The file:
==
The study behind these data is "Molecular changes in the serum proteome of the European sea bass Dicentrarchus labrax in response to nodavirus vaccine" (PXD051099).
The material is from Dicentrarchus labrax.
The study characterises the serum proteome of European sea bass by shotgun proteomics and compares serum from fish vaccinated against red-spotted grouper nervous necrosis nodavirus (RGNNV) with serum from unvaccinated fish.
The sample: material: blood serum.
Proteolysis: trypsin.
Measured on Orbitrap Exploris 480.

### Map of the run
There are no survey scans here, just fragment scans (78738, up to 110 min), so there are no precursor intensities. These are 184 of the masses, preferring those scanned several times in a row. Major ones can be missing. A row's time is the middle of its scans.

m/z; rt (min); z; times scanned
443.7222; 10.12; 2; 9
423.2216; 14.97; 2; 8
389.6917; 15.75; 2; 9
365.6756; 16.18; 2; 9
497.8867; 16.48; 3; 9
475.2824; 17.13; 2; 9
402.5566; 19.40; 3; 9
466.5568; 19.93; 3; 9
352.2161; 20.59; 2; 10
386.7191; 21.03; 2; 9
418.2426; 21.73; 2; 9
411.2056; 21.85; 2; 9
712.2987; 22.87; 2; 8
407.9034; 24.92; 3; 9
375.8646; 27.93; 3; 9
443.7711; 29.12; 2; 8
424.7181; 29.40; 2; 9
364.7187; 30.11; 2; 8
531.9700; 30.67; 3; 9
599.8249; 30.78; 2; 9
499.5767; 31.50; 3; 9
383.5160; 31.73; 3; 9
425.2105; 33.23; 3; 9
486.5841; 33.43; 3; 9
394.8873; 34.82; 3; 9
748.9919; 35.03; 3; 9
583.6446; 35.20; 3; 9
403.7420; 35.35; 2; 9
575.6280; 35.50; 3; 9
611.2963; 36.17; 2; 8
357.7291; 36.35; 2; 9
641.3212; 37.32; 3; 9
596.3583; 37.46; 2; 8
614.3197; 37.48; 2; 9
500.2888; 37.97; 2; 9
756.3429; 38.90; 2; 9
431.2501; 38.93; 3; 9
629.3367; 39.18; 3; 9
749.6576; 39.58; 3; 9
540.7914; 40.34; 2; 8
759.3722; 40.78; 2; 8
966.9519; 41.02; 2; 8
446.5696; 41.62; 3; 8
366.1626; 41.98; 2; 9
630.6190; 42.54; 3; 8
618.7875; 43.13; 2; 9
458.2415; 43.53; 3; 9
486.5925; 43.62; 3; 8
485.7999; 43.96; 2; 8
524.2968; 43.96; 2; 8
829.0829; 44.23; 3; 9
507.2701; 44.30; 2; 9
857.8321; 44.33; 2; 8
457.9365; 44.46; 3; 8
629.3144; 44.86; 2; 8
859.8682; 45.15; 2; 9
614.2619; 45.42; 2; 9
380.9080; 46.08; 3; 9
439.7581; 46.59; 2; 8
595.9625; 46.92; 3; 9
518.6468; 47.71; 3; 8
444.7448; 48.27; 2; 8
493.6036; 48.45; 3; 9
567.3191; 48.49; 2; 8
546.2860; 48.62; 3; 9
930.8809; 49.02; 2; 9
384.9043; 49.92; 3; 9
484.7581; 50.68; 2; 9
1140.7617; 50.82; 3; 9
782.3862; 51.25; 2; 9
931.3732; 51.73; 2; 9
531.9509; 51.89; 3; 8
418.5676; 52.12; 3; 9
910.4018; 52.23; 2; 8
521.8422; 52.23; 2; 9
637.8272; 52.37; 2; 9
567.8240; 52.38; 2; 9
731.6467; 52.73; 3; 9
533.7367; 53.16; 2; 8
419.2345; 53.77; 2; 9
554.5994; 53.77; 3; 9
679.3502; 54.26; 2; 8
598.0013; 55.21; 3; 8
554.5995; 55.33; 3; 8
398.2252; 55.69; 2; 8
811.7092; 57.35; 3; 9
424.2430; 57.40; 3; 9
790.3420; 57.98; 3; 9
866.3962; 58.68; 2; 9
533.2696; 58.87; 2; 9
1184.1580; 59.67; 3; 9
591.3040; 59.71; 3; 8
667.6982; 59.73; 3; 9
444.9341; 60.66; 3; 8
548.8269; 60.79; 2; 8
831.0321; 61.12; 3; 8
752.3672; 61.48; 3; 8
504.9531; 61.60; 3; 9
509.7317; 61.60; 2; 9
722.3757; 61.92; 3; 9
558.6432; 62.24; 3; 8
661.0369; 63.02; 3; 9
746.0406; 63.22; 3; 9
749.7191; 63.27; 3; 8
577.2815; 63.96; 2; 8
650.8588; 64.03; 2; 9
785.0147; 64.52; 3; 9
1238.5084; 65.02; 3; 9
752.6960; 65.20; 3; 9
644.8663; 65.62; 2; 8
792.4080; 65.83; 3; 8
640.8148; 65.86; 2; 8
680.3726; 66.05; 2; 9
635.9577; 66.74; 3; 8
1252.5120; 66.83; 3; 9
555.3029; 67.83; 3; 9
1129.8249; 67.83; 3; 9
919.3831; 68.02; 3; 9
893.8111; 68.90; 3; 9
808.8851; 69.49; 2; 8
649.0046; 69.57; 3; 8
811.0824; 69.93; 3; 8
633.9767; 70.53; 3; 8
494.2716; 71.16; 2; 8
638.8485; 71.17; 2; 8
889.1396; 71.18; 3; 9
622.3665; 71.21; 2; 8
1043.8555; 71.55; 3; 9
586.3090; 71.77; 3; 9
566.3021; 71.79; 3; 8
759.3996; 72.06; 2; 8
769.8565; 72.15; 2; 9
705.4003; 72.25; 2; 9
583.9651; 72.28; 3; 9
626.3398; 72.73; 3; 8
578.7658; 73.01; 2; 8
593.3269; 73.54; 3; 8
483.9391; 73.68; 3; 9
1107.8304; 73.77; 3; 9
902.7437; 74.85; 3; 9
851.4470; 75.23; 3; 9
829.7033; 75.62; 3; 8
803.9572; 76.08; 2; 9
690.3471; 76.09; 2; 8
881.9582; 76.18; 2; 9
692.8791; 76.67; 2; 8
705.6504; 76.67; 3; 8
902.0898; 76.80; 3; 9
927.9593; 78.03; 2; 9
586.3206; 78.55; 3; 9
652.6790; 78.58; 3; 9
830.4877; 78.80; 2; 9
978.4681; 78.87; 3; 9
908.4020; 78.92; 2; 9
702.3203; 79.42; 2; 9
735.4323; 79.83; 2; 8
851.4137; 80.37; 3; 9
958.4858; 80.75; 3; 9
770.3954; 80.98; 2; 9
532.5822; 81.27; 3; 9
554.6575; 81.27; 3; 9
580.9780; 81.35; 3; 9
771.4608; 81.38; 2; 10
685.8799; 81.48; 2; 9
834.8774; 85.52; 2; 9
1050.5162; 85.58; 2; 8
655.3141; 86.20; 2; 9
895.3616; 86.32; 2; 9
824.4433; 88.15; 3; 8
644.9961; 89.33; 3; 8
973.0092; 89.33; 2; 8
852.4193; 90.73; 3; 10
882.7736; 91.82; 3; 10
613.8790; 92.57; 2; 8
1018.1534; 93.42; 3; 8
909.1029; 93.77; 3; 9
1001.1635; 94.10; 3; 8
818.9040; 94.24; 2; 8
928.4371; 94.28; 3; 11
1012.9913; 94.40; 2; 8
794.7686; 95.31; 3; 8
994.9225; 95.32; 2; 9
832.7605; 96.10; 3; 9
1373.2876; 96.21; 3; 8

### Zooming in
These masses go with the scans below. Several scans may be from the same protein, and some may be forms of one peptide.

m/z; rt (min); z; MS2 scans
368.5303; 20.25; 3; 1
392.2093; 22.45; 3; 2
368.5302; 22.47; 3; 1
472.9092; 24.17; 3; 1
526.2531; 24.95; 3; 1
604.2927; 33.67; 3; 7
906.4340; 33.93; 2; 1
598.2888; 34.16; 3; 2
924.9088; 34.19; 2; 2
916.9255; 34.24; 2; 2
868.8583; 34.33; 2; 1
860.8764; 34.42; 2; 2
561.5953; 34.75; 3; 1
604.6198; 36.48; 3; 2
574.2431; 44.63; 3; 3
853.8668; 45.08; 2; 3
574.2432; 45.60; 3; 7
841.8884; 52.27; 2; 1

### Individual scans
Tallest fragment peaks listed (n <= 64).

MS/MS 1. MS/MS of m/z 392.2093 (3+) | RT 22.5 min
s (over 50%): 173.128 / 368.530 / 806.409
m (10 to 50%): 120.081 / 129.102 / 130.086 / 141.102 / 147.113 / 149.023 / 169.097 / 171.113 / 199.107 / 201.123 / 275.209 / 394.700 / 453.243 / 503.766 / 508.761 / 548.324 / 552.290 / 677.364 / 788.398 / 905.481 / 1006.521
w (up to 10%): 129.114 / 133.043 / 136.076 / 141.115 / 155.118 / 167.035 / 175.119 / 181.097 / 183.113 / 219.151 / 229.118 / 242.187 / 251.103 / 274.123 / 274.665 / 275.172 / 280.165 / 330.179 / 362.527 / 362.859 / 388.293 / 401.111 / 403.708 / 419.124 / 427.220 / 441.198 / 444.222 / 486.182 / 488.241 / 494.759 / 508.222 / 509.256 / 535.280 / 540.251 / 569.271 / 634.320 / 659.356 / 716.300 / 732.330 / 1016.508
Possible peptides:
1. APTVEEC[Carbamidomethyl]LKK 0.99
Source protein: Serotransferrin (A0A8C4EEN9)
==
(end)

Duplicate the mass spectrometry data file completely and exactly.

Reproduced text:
The study behind these data is "Molecular changes in the serum proteome of the European sea bass Dicentrarchus labrax in response to nodavirus vaccine" (PXD051099).
The material is from Dicentrarchus labrax.
The study characterises the serum proteome of European sea bass by shotgun proteomics and compares serum from fish vaccinated against red-spotted grouper nervous necrosis nodavirus (RGNNV) with serum from unvaccinated fish.
The sample: material: blood serum.
Proteolysis: trypsin.
Measured on Orbitrap Exploris 480.

### Map of the run
There are no survey scans here, just fragment scans (78738, up to 110 min), so there are no precursor intensities. These are 184 of the masses, preferring those scanned several times in a row. Major ones can be missing. A row's time is the middle of its scans.

m/z; rt (min); z; times scanned
443.7222; 10.12; 2; 9
423.2216; 14.97; 2; 8
389.6917; 15.75; 2; 9
365.6756; 16.18; 2; 9
497.8867; 16.48; 3; 9
475.2824; 17.13; 2; 9
402.5566; 19.40; 3; 9
466.5568; 19.93; 3; 9
352.2161; 20.59; 2; 10
386.7191; 21.03; 2; 9
418.2426; 21.73; 2; 9
411.2056; 21.85; 2; 9
712.2987; 22.87; 2; 8
407.9034; 24.92; 3; 9
375.8646; 27.93; 3; 9
443.7711; 29.12; 2; 8
424.7181; 29.40; 2; 9
364.7187; 30.11; 2; 8
531.9700; 30.67; 3; 9
599.8249; 30.78; 2; 9
499.5767; 31.50; 3; 9
383.5160; 31.73; 3; 9
425.2105; 33.23; 3; 9
486.5841; 33.43; 3; 9
394.8873; 34.82; 3; 9
748.9919; 35.03; 3; 9
583.6446; 35.20; 3; 9
403.7420; 35.35; 2; 9
575.6280; 35.50; 3; 9
611.2963; 36.17; 2; 8
357.7291; 36.35; 2; 9
641.3212; 37.32; 3; 9
596.3583; 37.46; 2; 8
614.3197; 37.48; 2; 9
500.2888; 37.97; 2; 9
756.3429; 38.90; 2; 9
431.2501; 38.93; 3; 9
629.3367; 39.18; 3; 9
749.6576; 39.58; 3; 9
540.7914; 40.34; 2; 8
759.3722; 40.78; 2; 8
966.9519; 41.02; 2; 8
446.5696; 41.62; 3; 8
366.1626; 41.98; 2; 9
630.6190; 42.54; 3; 8
618.7875; 43.13; 2; 9
458.2415; 43.53; 3; 9
486.5925; 43.62; 3; 8
485.7999; 43.96; 2; 8
524.2968; 43.96; 2; 8
829.0829; 44.23; 3; 9
507.2701; 44.30; 2; 9
857.8321; 44.33; 2; 8
457.9365; 44.46; 3; 8
629.3144; 44.86; 2; 8
859.8682; 45.15; 2; 9
614.2619; 45.42; 2; 9
380.9080; 46.08; 3; 9
439.7581; 46.59; 2; 8
595.9625; 46.92; 3; 9
518.6468; 47.71; 3; 8
444.7448; 48.27; 2; 8
493.6036; 48.45; 3; 9
567.3191; 48.49; 2; 8
546.2860; 48.62; 3; 9
930.8809; 49.02; 2; 9
384.9043; 49.92; 3; 9
484.7581; 50.68; 2; 9
1140.7617; 50.82; 3; 9
782.3862; 51.25; 2; 9
931.3732; 51.73; 2; 9
531.9509; 51.89; 3; 8
418.5676; 52.12; 3; 9
910.4018; 52.23; 2; 8
521.8422; 52.23; 2; 9
637.8272; 52.37; 2; 9
567.8240; 52.38; 2; 9
731.6467; 52.73; 3; 9
533.7367; 53.16; 2; 8
419.2345; 53.77; 2; 9
554.5994; 53.77; 3; 9
679.3502; 54.26; 2; 8
598.0013; 55.21; 3; 8
554.5995; 55.33; 3; 8
398.2252; 55.69; 2; 8
811.7092; 57.35; 3; 9
424.2430; 57.40; 3; 9
790.3420; 57.98; 3; 9
866.3962; 58.68; 2; 9
533.2696; 58.87; 2; 9
1184.1580; 59.67; 3; 9
591.3040; 59.71; 3; 8
667.6982; 59.73; 3; 9
444.9341; 60.66; 3; 8
548.8269; 60.79; 2; 8
831.0321; 61.12; 3; 8
752.3672; 61.48; 3; 8
504.9531; 61.60; 3; 9
509.7317; 61.60; 2; 9
722.3757; 61.92; 3; 9
558.6432; 62.24; 3; 8
661.0369; 63.02; 3; 9
746.0406; 63.22; 3; 9
749.7191; 63.27; 3; 8
577.2815; 63.96; 2; 8
650.8588; 64.03; 2; 9
785.0147; 64.52; 3; 9
1238.5084; 65.02; 3; 9
752.6960; 65.20; 3; 9
644.8663; 65.62; 2; 8
792.4080; 65.83; 3; 8
640.8148; 65.86; 2; 8
680.3726; 66.05; 2; 9
635.9577; 66.74; 3; 8
1252.5120; 66.83; 3; 9
555.3029; 67.83; 3; 9
1129.8249; 67.83; 3; 9
919.3831; 68.02; 3; 9
893.8111; 68.90; 3; 9
808.8851; 69.49; 2; 8
649.0046; 69.57; 3; 8
811.0824; 69.93; 3; 8
633.9767; 70.53; 3; 8
494.2716; 71.16; 2; 8
638.8485; 71.17; 2; 8
889.1396; 71.18; 3; 9
622.3665; 71.21; 2; 8
1043.8555; 71.55; 3; 9
586.3090; 71.77; 3; 9
566.3021; 71.79; 3; 8
759.3996; 72.06; 2; 8
769.8565; 72.15; 2; 9
705.4003; 72.25; 2; 9
583.9651; 72.28; 3; 9
626.3398; 72.73; 3; 8
578.7658; 73.01; 2; 8
593.3269; 73.54; 3; 8
483.9391; 73.68; 3; 9
1107.8304; 73.77; 3; 9
902.7437; 74.85; 3; 9
851.4470; 75.23; 3; 9
829.7033; 75.62; 3; 8
803.9572; 76.08; 2; 9
690.3471; 76.09; 2; 8
881.9582; 76.18; 2; 9
692.8791; 76.67; 2; 8
705.6504; 76.67; 3; 8
902.0898; 76.80; 3; 9
927.9593; 78.03; 2; 9
586.3206; 78.55; 3; 9
652.6790; 78.58; 3; 9
830.4877; 78.80; 2; 9
978.4681; 78.87; 3; 9
908.4020; 78.92; 2; 9
702.3203; 79.42; 2; 9
735.4323; 79.83; 2; 8
851.4137; 80.37; 3; 9
958.4858; 80.75; 3; 9
770.3954; 80.98; 2; 9
532.5822; 81.27; 3; 9
554.6575; 81.27; 3; 9
580.9780; 81.35; 3; 9
771.4608; 81.38; 2; 10
685.8799; 81.48; 2; 9
834.8774; 85.52; 2; 9
1050.5162; 85.58; 2; 8
655.3141; 86.20; 2; 9
895.3616; 86.32; 2; 9
824.4433; 88.15; 3; 8
644.9961; 89.33; 3; 8
973.0092; 89.33; 2; 8
852.4193; 90.73; 3; 10
882.7736; 91.82; 3; 10
613.8790; 92.57; 2; 8
1018.1534; 93.42; 3; 8
909.1029; 93.77; 3; 9
1001.1635; 94.10; 3; 8
818.9040; 94.24; 2; 8
928.4371; 94.28; 3; 11
1012.9913; 94.40; 2; 8
794.7686; 95.31; 3; 8
994.9225; 95.32; 2; 9
832.7605; 96.10; 3; 9
1373.2876; 96.21; 3; 8

### Zooming in
These masses go with the scans below. Several scans may be from the same protein, and some may be forms of one peptide.

m/z; rt (min); z; MS2 scans
368.5303; 20.25; 3; 1
392.2093; 22.45; 3; 2
368.5302; 22.47; 3; 1
472.9092; 24.17; 3; 1
526.2531; 24.95; 3; 1
604.2927; 33.67; 3; 7
906.4340; 33.93; 2; 1
598.2888; 34.16; 3; 2
924.9088; 34.19; 2; 2
916.9255; 34.24; 2; 2
868.8583; 34.33; 2; 1
860.8764; 34.42; 2; 2
561.5953; 34.75; 3; 1
604.6198; 36.48; 3; 2
574.2431; 44.63; 3; 3
853.8668; 45.08; 2; 3
574.2432; 45.60; 3; 7
841.8884; 52.27; 2; 1

### Individual scans
Tallest fragment peaks listed (n <= 64).

MS/MS 1. MS/MS of m/z 392.2093 (3+) | RT 22.5 min
s (over 50%): 173.128 / 368.530 / 806.409
m (10 to 50%): 120.081 / 129.102 / 130.086 / 141.102 / 147.113 / 149.023 / 169.097 / 171.113 / 199.107 / 201.123 / 275.209 / 394.700 / 453.243 / 503.766 / 508.761 / 548.324 / 552.290 / 677.364 / 788.398 / 905.481 / 1006.521
w (up to 10%): 129.114 / 133.043 / 136.076 / 141.115 / 155.118 / 167.035 / 175.119 / 181.097 / 183.113 / 219.151 / 229.118 / 242.187 / 251.103 / 274.123 / 274.665 / 275.172 / 280.165 / 330.179 / 362.527 / 362.859 / 388.293 / 401.111 / 403.708 / 419.124 / 427.220 / 441.198 / 444.222 / 486.182 / 488.241 / 494.759 / 508.222 / 509.256 / 535.280 / 540.251 / 569.271 / 634.320 / 659.356 / 716.300 / 732.330 / 1016.508
Possible peptides:
1. APTVEEC[Carbamidomethyl]LKK 0.99
Source protein: Serotransferrin (A0A8C4EEN9)